With the return of the iconic NHL on ESPN theme song, U.S. hockey fans knew what this new iteration of the NHL on ESPN sounds like. What it looks like, however, is a very different story. The ESPN Creative Studio team was tasked with the monumental undertaking of creating a fresh identity for the new rights package that could serve both ESPN’s linear and digital platforms. And it had to be done in less than six months.
“We knew we had a massive amount of work ahead of us and a very short timeframe to create [the graphics package] in a way that could be adapted to the needs of all of the different areas of the company,” says Tim O’Shaughnessy, creative director, visual storytelling, ESPN. “The music was obviously an influential theme and was good to build on from a design standpoint, but we were truly developing our own path visually.
From the get-go, the ESPN Creative Studio team aimed to create a graphics package appealing to a younger demographic and leveraging new technologies — player tracking, AR, real-time stats — while also remaining true to the history and legacy of the game.
“One key for us was designing for the future fan, not just for the existing fan,” says O’Shaughnessy. “The goal was to be authentic to the current hockey fan so they would be interested but also to have enough energy and motivation so that new fans would feel a relationship with the visual language.”
After the rights deal was announced in March, O’Shaughnessy and company began creative development in April with the goal of “combining the authenticity of legends past with the elegance of the modern game.” The team began designing the full insert package and scorebug in May and then, in June, started on the animations package in partnership with Elastic and began to finalize the type of language used.
“We knew we wanted to celebrate some of the wonderful and unique aspects of hockey and also really highlight team identities,” says O’Shaughnessy. “We wanted to lean into authenticity, but we didn’t want it to feel old-timey. We wanted high impact, energy, and intensity for younger fans but also wanted to serve the [more traditional] fan. We didn’t want to become an ice cliché, but you also can’t avoid this amazing texture with ice in hockey. There was a lot of give and take, and everything evolved over time.”
The ESPN Creative Studio built the package primarily using Maxon’s Cinema 4D software suite and leveraging both Octane and Redshift for rendering. The team also relied heavily on Adobe After Effects VFX and motion-graphics software. The majority of the team, including nearly all artists, worked remotely from home — as has been the case since early in the pandemic.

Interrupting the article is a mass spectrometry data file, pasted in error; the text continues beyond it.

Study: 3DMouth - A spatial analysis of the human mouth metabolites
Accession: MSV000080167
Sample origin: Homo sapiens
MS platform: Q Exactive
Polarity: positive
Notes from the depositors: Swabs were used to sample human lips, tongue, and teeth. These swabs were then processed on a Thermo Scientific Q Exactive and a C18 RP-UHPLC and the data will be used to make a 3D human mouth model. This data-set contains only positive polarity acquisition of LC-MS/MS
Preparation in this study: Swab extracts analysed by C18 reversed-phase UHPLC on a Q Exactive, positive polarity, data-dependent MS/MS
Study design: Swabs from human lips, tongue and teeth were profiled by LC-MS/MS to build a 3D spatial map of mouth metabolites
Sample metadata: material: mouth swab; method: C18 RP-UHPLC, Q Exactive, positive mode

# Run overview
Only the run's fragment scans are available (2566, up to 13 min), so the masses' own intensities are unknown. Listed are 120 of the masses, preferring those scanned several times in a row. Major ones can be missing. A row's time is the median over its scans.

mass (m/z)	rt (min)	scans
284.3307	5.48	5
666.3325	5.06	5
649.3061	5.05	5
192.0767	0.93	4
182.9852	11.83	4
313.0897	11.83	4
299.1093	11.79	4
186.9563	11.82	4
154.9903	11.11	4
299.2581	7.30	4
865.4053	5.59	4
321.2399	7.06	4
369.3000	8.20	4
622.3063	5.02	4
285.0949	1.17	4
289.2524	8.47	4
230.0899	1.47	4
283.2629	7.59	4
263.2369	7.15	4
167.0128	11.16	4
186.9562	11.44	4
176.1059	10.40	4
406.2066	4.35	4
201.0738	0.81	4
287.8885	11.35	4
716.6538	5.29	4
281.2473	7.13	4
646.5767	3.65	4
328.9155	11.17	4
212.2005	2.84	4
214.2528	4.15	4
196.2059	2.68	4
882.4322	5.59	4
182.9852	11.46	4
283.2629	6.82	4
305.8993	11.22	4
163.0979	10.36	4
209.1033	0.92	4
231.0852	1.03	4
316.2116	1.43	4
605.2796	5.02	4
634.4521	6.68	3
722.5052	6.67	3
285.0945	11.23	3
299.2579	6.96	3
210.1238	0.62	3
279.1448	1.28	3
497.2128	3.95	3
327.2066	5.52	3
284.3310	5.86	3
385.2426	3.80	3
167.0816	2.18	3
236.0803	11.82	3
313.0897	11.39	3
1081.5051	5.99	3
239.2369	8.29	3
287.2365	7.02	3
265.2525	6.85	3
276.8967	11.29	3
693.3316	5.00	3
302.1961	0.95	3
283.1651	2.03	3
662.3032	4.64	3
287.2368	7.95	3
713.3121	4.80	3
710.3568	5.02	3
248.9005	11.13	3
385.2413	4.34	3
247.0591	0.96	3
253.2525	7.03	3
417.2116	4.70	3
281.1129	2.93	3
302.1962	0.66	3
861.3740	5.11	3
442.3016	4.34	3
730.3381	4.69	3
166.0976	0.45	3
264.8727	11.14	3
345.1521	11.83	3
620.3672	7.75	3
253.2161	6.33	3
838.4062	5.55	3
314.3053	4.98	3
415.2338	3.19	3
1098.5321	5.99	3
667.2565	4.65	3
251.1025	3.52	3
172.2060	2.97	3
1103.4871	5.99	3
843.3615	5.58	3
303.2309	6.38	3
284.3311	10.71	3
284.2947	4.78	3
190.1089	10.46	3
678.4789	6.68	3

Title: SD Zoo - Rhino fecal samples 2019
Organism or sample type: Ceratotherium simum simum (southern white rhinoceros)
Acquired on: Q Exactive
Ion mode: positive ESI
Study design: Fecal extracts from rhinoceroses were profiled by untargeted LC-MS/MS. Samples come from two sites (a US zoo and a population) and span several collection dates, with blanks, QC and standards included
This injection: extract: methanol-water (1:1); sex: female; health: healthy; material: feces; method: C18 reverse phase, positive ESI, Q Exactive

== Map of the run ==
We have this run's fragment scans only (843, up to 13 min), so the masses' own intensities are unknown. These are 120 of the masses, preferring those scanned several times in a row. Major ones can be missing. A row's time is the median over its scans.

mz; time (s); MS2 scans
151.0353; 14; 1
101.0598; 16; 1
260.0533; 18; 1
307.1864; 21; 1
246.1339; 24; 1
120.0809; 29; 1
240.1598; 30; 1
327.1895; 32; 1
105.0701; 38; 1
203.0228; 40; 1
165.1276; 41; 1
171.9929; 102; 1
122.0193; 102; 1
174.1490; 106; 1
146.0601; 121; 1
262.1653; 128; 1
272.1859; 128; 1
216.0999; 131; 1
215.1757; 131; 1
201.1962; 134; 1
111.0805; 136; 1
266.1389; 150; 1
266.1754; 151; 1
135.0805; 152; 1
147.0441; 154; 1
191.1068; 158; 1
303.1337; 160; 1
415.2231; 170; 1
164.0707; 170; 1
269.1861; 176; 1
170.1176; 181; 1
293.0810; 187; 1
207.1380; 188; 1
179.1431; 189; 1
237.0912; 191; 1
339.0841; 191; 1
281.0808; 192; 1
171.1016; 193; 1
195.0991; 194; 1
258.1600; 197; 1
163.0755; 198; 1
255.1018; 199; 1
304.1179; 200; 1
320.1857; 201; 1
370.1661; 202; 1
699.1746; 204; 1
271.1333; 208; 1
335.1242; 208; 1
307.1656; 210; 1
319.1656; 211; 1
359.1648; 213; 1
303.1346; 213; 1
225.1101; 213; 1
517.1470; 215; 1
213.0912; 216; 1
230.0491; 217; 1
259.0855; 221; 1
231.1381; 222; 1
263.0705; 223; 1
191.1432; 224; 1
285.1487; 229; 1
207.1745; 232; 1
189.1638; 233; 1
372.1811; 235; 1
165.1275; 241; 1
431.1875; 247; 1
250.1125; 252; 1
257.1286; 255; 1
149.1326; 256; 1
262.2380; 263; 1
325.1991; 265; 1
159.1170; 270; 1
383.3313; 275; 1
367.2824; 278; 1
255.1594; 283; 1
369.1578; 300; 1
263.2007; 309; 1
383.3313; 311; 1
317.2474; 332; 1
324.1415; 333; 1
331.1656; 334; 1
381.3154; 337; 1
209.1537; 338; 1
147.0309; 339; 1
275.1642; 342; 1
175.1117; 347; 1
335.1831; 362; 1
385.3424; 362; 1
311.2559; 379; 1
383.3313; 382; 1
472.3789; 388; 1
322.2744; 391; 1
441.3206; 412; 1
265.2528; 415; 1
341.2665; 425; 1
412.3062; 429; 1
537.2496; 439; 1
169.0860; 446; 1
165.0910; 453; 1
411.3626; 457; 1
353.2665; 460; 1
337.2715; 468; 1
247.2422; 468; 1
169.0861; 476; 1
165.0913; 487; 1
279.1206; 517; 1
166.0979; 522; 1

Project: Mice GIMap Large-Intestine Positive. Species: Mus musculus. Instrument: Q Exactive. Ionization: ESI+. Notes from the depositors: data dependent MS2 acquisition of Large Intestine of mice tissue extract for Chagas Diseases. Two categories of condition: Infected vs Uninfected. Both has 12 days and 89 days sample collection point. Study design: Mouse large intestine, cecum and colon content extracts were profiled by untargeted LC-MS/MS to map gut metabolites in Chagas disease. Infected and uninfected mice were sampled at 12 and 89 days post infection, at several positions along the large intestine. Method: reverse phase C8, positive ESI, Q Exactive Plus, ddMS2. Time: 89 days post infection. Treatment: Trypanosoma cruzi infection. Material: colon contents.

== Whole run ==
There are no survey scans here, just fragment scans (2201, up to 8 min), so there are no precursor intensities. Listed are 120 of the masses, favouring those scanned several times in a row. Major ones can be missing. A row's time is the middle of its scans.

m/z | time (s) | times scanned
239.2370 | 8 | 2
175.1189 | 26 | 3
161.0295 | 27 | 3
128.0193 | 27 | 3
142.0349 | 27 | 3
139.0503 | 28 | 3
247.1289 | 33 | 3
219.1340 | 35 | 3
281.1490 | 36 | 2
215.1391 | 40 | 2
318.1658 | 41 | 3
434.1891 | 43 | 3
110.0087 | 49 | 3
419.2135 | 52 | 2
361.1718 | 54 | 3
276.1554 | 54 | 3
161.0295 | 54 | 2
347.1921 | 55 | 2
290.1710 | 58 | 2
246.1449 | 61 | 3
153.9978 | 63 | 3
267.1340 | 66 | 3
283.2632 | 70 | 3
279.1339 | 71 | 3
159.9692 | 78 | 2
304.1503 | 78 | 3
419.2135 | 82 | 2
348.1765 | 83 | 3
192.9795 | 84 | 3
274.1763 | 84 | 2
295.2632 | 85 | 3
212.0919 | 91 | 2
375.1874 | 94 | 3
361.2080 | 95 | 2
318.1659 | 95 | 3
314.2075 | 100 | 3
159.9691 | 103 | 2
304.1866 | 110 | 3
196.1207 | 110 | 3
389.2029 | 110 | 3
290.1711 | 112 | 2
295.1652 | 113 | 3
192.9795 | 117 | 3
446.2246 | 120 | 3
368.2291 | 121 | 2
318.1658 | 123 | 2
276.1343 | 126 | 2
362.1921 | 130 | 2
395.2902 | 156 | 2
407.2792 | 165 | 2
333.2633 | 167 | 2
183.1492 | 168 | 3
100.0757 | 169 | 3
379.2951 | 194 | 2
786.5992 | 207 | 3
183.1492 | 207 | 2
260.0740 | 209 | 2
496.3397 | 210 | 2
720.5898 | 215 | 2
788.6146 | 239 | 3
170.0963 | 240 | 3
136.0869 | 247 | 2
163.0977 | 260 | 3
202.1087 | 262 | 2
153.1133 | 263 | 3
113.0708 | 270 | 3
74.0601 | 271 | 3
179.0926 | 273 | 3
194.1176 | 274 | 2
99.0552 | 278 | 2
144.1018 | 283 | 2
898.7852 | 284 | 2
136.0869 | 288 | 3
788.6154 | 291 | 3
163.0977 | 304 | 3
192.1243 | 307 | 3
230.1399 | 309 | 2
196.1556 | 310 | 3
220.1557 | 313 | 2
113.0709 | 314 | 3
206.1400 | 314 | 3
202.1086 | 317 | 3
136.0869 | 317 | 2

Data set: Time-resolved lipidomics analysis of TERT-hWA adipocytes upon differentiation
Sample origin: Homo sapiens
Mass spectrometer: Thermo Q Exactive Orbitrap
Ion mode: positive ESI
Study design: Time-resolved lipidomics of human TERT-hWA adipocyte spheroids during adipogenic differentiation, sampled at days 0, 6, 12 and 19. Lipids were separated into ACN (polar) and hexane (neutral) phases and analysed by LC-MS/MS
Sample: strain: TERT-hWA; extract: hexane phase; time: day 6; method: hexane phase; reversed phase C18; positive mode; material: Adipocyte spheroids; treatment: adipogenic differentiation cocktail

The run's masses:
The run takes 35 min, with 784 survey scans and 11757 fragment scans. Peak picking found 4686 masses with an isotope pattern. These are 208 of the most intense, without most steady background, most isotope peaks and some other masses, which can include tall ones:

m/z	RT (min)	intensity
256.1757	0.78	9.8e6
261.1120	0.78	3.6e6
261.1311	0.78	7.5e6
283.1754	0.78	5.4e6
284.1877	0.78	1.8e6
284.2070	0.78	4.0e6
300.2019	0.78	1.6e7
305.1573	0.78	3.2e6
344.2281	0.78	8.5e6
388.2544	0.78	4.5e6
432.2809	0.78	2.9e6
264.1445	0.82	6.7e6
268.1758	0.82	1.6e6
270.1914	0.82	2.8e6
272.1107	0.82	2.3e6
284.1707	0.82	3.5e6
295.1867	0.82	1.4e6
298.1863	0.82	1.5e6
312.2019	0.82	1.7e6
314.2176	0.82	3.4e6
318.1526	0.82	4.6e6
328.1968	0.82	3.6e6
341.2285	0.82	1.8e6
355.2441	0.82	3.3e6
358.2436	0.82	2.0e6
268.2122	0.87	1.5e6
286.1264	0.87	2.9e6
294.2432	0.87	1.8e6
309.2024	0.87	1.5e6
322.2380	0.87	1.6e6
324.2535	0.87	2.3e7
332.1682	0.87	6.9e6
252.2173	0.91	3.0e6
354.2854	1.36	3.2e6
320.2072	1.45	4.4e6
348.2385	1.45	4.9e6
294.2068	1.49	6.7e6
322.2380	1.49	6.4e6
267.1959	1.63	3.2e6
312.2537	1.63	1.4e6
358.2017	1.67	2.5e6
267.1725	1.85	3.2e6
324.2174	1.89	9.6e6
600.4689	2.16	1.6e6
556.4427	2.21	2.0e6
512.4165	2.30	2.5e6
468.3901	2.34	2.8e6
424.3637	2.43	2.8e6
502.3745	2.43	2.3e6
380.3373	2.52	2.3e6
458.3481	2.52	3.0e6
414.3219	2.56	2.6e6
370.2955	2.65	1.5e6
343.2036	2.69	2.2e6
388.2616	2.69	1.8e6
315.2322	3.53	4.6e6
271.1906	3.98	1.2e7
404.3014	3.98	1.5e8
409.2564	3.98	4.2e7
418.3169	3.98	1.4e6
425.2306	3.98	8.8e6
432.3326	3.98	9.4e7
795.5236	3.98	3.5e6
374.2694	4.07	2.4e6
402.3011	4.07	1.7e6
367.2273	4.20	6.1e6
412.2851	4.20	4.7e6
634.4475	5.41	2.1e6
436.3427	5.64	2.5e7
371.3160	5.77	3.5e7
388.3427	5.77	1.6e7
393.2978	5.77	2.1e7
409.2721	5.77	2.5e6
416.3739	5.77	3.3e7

In the end, the graphics team was still making tweaks and delivering elements until the day of ESPN’s first NHL broadcast, Oct. 12. Despite the short timeline, the ESPN Creative Studio team delivered the wholly new package on schedule.
“We have some hardcore hockey fans and [recreational] hockey players on the creative team — some of our best creative visionaries — who had a lot of ideas,” says O’Shaughnessy. “A big part of the process was tapping into the group think and seeing what the team thought. With a new venture came a great opportunity to hear what everyone else had to say and let people take on more creative responsibility.”
ESPN’s NHL media-rights deal is among the most ambitious in history in terms of the OTT/streaming component. A whopping 75 national regular-season games per season will be streamed exclusively on both ESPN+ and Hulu – the most exclusive streamed games of any major U.S. sports league. With that in mind, ESPN’s Creative Studio set out to create a graphics package that could serve both ESPN linear and streaming platforms equally.
“Whenever you’re talking about [creating graphics for] multiple screens, you have two main challenges,” says O’Shaughnessy. “The first is the age-old challenge of size, scale, legibility, and impact, and you solve for that simply by testing as much as possible on every device possible. But the second, and probably more challenging, is brand integration; we didn’t want to be just tacking on logos everywhere depending on which [platform the game] was on. We needed it to be more seamless than that.”
ESPN was able to build a future-proof design system with a universally adaptable branding language for use across all linear and direct-to-consumer platforms. This way, the system seamlessly can funnel either the ESPN or ESPN+ brand into the graphics elements.
“It’s essentially a double delivery,” notes O’Shaughnessy, “but the way we built it was very compartmentalized. You’ll see that there’s not a lot of big rendered 3D show logos. You’re not going to see a big rotating ESPN or ESPN+ logo; instead, you’re going to see a bunch of interesting, heavy 3D animation with a 2D logo on top of it. That was intentional because it streamlines [the workflow]. We can brand independently on top of those dynamic 3D animations in a fluid 2D manner.”
Every great graphics package must have a great clock-and-scorebug graphic, and the NHL on ESPN package does. During early development, Art Director Kynna Randall led an exhaustive audit of scorebugs currently used in the industry to evaluate size, structure, and ways to convey information. After that, the team produced several iterations of the scorebug before finally landing on a stacked-style graphic in the top left of the screen.
“The bug that we have right now is probably twice the size of bug that we started with, which was very small,” says O’Shaughnessy. “But it was important to remember that this package isn’t built just for linear; it’s built for your phone as well. So we kept beefing it up.